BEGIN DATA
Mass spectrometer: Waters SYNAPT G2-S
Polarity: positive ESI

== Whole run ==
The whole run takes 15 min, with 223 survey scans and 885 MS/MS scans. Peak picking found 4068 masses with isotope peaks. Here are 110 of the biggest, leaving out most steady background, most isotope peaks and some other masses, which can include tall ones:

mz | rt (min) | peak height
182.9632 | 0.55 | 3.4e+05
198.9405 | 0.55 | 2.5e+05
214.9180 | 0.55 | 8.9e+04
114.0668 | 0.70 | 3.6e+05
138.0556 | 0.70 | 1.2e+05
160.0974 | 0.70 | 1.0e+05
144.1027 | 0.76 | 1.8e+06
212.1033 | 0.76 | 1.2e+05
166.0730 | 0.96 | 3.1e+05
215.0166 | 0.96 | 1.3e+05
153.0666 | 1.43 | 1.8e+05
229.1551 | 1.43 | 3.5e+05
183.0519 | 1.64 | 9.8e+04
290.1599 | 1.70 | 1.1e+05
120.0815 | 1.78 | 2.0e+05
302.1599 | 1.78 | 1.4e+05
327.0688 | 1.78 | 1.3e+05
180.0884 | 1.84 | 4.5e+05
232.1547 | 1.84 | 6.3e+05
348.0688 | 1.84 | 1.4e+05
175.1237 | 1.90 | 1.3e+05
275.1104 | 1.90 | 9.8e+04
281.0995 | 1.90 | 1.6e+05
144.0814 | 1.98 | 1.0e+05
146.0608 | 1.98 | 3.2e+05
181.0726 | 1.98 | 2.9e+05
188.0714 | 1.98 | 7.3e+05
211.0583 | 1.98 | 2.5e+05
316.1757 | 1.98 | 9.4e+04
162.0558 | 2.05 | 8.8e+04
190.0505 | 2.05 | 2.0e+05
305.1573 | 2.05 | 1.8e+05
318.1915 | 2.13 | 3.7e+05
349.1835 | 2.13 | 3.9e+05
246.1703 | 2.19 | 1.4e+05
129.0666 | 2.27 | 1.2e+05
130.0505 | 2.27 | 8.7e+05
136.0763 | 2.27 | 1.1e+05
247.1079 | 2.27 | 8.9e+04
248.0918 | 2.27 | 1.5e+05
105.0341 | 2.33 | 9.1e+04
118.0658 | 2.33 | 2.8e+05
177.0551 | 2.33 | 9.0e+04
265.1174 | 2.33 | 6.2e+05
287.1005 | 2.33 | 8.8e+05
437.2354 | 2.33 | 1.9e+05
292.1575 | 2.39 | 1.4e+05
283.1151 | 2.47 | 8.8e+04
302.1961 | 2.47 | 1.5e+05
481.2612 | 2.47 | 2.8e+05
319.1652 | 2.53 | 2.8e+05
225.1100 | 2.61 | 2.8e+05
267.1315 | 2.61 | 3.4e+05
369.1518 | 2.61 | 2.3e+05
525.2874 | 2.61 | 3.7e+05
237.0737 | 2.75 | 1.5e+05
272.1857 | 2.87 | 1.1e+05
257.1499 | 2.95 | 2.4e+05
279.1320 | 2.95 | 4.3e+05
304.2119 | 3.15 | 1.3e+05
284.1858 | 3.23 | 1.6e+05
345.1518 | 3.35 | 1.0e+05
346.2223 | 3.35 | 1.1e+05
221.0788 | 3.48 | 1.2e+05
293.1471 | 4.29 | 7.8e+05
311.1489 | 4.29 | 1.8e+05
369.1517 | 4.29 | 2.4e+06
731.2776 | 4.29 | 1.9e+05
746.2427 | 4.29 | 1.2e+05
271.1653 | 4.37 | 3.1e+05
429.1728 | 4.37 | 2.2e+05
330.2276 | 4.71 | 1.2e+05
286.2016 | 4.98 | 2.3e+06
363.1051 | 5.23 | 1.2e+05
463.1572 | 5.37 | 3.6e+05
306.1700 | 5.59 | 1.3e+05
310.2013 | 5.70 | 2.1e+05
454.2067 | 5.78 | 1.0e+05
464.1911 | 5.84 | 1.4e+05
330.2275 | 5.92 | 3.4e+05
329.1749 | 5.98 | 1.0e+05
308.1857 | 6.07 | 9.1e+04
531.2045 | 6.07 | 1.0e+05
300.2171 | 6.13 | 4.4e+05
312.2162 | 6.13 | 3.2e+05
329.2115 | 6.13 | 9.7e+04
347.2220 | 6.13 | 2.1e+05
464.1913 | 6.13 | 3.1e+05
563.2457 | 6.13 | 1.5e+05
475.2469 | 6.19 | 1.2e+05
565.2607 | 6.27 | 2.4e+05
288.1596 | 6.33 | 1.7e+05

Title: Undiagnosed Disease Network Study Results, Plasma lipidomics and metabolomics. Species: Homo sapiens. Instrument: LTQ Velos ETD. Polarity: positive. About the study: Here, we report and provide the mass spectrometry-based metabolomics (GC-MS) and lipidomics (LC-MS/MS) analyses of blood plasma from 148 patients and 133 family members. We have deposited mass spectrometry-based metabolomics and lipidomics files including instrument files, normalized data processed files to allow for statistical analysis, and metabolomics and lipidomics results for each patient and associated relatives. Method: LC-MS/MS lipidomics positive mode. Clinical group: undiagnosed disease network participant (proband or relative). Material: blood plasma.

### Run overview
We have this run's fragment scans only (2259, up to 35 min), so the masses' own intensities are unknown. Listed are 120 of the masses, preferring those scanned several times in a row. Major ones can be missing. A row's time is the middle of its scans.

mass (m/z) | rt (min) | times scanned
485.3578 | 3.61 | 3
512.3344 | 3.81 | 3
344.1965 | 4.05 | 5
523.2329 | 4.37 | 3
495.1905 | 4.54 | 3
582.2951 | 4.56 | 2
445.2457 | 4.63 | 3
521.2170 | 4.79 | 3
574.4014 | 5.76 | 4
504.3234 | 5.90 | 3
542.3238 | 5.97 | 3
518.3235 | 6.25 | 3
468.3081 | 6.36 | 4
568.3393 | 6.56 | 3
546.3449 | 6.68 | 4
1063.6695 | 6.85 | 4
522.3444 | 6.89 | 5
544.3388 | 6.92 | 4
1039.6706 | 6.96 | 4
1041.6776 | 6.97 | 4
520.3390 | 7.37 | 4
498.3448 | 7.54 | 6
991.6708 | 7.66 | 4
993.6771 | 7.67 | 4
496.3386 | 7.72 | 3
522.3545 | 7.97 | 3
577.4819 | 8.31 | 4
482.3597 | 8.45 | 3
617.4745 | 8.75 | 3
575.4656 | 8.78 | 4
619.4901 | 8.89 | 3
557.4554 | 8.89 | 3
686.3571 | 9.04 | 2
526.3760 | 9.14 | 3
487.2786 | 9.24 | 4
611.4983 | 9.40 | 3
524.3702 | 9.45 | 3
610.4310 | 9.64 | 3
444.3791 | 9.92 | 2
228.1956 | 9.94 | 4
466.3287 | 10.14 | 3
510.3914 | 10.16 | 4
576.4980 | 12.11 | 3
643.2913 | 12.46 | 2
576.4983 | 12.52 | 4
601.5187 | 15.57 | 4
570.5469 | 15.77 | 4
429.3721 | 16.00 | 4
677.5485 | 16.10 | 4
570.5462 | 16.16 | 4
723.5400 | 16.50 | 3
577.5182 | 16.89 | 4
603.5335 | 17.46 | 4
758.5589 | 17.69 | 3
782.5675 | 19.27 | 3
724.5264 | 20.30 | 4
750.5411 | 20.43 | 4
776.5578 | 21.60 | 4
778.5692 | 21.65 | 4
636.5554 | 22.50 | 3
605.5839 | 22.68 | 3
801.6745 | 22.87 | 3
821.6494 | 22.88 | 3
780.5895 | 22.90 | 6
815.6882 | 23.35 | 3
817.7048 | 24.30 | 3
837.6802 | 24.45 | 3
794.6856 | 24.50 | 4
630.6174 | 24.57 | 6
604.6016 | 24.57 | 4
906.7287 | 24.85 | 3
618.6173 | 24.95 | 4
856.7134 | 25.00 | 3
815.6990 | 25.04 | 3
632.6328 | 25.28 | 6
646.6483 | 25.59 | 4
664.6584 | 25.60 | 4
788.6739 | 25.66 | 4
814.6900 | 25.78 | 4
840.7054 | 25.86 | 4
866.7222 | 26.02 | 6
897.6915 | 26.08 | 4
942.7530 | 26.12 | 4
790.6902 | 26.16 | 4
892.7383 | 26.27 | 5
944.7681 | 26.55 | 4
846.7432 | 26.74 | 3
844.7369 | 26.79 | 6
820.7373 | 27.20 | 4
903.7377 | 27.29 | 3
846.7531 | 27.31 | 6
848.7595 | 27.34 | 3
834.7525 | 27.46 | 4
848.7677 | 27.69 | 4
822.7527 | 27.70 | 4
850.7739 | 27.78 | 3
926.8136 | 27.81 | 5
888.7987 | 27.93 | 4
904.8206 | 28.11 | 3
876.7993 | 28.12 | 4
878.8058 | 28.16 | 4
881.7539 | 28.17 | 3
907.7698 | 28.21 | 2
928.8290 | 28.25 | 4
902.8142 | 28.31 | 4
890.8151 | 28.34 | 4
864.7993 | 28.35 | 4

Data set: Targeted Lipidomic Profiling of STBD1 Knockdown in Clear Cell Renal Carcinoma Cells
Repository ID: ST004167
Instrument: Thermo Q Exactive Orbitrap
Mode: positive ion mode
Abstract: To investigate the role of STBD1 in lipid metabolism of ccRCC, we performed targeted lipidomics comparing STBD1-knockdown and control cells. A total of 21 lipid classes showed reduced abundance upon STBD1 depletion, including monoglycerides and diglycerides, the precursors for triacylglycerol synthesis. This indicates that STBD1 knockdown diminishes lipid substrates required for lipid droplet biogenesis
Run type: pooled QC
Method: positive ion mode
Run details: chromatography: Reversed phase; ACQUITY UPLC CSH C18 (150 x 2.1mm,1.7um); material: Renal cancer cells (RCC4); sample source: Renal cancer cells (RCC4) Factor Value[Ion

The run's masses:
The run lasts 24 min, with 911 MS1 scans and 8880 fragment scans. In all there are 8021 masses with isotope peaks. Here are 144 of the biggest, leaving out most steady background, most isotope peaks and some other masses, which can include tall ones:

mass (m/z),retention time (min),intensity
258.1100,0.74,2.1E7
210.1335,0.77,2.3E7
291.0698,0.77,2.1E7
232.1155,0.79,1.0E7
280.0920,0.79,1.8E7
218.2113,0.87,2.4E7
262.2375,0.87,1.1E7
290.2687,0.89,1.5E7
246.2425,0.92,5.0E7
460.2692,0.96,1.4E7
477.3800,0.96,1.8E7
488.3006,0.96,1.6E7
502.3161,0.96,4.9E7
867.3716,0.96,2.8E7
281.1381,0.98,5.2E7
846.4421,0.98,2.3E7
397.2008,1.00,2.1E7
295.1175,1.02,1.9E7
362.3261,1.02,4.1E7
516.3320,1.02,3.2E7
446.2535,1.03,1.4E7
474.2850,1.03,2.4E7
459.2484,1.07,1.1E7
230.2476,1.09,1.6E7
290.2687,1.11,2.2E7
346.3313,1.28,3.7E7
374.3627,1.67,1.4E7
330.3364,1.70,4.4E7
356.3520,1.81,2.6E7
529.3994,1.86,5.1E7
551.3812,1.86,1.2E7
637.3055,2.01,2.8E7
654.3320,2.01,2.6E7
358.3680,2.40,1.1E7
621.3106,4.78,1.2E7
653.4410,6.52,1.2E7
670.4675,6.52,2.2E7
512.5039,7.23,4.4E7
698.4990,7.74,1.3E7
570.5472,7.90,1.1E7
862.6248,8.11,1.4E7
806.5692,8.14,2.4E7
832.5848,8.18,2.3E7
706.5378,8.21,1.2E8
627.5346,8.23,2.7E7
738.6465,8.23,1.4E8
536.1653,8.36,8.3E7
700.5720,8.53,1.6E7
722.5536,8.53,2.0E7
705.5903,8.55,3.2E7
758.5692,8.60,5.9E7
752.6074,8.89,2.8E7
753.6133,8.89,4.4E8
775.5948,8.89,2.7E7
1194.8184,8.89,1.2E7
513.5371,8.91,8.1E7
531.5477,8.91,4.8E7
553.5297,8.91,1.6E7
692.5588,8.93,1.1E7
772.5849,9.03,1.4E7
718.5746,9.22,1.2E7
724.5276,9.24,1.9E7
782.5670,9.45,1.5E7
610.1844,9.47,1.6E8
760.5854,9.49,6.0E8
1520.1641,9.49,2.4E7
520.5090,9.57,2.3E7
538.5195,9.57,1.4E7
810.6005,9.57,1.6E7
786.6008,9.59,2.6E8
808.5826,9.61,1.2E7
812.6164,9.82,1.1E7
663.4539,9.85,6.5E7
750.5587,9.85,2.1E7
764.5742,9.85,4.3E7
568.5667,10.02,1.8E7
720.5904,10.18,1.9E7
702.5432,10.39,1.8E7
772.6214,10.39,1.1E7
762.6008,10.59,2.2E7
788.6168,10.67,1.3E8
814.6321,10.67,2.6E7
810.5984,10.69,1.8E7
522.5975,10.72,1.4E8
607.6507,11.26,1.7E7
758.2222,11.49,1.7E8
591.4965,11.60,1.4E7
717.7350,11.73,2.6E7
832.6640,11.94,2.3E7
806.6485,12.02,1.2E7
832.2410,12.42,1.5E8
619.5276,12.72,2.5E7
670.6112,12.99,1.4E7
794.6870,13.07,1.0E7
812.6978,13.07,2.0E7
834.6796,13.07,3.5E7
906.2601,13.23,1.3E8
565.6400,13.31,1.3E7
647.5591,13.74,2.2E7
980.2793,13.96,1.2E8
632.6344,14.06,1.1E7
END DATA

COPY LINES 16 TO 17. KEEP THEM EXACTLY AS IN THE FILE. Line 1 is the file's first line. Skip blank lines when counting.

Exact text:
153.0666 | 1.43 | 1.8e+05
229.1551 | 1.43 | 3.5e+05